Have a damaged coin and want to know its value? Leave a comment
Often people think they found a special quarter that lacks the reeded edge. They think this is an error and the mint forgot to add the ridges on the edge. Unfortunately in 99% of the cases this is just normal wear.
Pictured above is a mix of state quarters, 1990s quarters, and two 1970s quarters. Can you tell which Washington quarters are from 1972 and 1973?
That is right the ones with almost no ridges are the oldest. They also have slightly thicker edges and a bit of a raised rim. All of this is natural. Quarters are heavy and the edge gets banged around a lot and over time this spreads the edge. As a result of the thickening edge the face of the coin stays on a lower level and is less worn given the illusion that that it was specially made this way.
Despite being made of copper and nickel these metals are very easily altered. It does not take a lot of pressure to move the metal and thousand of small hits a year for 40 years makes a naturally smooth edge.
So this is not an error or a variety but just how some quarters end up. So what about the 1% of coins that are not worn? Well they are a mix of fakes, purposefully altered, or a out of collar strike. The out of collar strike has other telling signs like be larger not smaller in diameter.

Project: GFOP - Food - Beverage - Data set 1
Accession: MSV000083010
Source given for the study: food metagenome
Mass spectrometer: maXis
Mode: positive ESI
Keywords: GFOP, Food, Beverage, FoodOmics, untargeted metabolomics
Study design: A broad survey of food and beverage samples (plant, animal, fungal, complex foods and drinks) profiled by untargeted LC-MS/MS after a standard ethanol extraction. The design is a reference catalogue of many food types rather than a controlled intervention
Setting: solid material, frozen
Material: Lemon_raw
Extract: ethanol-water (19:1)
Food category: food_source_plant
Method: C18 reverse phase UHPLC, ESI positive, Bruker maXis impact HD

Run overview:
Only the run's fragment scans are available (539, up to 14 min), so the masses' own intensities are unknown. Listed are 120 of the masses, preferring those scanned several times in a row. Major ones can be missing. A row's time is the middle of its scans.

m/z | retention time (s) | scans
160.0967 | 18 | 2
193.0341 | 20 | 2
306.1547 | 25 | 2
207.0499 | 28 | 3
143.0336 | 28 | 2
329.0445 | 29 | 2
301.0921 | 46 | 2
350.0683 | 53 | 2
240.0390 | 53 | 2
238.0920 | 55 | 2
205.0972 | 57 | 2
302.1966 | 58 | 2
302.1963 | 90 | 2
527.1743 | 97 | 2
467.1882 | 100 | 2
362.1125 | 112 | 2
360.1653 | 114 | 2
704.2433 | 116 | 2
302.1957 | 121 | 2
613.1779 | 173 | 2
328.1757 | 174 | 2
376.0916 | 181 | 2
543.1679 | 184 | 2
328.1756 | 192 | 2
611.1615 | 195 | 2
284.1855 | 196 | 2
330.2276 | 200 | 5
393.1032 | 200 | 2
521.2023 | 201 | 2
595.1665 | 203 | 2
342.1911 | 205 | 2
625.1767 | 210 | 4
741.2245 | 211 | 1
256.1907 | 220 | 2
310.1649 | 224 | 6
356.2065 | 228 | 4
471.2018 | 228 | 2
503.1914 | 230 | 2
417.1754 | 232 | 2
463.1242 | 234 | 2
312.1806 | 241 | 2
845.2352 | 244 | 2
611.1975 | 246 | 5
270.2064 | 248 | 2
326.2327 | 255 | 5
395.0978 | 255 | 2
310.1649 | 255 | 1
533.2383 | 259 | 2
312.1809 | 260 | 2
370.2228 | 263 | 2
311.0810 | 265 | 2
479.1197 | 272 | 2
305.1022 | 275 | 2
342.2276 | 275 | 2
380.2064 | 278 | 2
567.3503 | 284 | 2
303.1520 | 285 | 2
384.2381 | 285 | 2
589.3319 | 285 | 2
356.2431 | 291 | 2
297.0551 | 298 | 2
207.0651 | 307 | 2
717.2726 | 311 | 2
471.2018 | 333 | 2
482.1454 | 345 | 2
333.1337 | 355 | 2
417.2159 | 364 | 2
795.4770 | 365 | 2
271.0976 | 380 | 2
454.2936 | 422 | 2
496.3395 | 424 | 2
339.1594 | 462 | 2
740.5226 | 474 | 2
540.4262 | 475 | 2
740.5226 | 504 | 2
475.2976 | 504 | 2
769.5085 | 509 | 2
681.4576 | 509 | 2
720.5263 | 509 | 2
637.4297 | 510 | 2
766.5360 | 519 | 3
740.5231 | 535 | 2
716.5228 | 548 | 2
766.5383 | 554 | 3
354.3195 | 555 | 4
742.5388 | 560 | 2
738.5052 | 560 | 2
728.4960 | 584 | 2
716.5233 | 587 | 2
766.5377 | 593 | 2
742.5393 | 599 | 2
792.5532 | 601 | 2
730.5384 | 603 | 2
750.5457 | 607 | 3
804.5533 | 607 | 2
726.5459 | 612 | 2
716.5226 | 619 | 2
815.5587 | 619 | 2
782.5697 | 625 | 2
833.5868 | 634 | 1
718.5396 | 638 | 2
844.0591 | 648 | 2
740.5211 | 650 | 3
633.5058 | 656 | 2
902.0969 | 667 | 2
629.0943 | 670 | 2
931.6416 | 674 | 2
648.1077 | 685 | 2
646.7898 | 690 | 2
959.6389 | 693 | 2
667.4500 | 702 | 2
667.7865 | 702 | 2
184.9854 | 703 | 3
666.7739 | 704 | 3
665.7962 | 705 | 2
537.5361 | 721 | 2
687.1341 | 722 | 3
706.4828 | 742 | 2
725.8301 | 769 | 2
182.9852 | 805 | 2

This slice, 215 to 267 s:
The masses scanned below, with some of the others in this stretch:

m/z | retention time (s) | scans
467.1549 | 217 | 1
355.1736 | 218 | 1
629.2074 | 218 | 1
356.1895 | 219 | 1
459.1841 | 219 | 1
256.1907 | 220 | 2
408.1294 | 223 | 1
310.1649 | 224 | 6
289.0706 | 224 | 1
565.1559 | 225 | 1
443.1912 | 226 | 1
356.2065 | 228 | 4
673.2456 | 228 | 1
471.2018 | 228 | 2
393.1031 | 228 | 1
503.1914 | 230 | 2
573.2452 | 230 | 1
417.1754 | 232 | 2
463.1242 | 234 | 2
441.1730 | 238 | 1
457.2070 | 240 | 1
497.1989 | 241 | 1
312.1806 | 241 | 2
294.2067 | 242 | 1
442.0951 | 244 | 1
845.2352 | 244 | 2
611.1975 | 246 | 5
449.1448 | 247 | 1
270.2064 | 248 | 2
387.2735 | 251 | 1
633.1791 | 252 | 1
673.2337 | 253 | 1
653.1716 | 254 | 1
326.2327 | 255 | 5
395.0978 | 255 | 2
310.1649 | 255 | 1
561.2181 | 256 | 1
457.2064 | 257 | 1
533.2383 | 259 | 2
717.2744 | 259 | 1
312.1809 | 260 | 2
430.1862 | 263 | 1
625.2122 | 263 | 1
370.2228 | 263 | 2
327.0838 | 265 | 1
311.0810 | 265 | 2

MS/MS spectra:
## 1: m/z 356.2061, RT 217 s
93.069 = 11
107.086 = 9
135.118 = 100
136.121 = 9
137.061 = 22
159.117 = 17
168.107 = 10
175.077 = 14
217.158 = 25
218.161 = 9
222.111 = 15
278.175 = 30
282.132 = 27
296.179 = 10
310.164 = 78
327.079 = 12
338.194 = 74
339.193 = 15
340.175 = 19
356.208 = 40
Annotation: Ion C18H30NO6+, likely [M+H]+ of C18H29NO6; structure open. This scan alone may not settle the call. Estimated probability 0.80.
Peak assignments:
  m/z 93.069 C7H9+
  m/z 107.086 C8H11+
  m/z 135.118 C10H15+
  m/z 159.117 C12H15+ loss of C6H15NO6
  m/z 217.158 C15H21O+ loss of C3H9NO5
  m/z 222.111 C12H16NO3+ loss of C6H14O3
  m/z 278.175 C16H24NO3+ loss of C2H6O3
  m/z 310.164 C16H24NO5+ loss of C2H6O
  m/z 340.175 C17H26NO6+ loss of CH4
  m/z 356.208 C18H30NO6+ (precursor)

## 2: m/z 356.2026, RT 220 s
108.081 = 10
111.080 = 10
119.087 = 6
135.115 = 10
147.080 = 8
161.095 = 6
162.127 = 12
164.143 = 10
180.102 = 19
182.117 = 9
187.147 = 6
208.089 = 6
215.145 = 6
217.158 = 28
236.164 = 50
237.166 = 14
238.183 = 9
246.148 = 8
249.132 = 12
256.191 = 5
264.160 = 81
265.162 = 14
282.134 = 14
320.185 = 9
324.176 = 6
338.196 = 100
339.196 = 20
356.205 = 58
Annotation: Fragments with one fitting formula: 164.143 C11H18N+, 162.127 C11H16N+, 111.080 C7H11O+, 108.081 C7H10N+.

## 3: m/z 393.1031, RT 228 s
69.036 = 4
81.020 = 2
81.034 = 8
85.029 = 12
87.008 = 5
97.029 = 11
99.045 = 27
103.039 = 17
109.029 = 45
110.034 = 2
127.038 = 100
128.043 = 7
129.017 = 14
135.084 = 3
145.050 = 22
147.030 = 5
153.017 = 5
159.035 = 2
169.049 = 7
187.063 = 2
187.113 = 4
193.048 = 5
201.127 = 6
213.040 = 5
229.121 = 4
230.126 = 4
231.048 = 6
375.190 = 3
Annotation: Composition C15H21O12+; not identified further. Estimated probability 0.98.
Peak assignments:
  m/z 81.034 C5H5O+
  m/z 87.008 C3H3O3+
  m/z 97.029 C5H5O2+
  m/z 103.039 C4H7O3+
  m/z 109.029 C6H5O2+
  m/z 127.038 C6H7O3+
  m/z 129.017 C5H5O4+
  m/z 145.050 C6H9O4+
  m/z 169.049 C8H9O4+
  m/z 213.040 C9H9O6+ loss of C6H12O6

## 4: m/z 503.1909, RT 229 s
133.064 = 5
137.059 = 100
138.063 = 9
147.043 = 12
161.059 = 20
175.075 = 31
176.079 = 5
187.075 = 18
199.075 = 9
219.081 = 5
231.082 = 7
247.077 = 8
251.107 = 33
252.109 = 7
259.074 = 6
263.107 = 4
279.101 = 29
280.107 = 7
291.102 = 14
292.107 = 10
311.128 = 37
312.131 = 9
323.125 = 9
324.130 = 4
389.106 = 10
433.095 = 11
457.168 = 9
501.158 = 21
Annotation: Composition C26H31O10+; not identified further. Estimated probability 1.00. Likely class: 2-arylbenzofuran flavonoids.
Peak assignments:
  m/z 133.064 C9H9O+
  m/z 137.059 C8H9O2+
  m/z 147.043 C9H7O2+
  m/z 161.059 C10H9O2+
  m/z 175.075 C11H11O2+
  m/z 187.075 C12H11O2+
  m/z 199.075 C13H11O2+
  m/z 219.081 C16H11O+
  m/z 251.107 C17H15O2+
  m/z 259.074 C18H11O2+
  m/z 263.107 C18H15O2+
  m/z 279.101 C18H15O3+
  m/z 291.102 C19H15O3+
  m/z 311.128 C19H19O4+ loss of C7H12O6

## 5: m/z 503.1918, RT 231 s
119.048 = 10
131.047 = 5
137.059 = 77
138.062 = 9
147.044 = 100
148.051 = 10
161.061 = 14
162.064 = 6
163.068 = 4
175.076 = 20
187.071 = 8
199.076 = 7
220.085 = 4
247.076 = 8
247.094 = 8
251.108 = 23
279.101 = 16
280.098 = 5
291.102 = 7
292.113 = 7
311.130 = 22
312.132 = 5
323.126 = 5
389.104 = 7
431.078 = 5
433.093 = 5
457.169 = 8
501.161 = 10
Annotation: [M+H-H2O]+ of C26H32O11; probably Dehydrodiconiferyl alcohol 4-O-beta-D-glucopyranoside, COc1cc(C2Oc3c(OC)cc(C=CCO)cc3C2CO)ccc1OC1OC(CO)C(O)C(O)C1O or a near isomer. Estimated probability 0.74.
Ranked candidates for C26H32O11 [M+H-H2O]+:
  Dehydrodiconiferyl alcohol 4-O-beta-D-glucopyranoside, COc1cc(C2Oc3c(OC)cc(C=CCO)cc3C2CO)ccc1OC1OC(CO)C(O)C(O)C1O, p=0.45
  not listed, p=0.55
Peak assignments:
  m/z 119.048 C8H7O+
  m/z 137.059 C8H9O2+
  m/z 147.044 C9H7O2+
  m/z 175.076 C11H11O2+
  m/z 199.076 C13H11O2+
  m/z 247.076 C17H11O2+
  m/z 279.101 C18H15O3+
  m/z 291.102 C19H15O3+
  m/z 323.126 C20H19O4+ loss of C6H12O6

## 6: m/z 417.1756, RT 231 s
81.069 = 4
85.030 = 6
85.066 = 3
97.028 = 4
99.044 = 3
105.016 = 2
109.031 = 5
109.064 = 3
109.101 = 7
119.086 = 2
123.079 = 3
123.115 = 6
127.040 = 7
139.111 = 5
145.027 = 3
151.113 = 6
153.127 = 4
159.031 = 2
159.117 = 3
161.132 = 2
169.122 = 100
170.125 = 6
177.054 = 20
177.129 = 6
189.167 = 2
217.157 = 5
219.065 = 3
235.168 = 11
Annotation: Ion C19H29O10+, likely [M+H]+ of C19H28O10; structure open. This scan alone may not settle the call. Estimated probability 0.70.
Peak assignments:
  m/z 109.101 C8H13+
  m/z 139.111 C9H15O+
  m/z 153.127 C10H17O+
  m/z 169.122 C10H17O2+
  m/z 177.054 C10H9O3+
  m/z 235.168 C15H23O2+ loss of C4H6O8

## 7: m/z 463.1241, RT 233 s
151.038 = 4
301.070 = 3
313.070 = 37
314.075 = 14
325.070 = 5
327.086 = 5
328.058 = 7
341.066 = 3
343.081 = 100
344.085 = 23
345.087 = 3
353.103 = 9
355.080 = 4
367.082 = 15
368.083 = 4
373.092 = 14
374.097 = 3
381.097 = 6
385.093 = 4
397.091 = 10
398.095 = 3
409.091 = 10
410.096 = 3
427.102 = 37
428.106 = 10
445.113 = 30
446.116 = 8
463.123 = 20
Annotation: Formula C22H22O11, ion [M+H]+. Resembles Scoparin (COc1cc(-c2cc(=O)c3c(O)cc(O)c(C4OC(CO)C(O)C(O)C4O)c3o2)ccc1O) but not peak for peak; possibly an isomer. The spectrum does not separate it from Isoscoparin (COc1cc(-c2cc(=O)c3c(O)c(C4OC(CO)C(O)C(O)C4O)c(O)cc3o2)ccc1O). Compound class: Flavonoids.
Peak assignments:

No extra value.
Since this is not an error and alters the coin it will only cause a coin to lose value. Face value will stay but occasionally the edge becomes so thick it cannot be used in vending machines.
Sidenote: Found a 1973 Canadian dime but since I got one three months ago it does not need to be re-posted.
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coins and want to know its value? Leave a comment/question and I will
do my best to find out the price and history for you.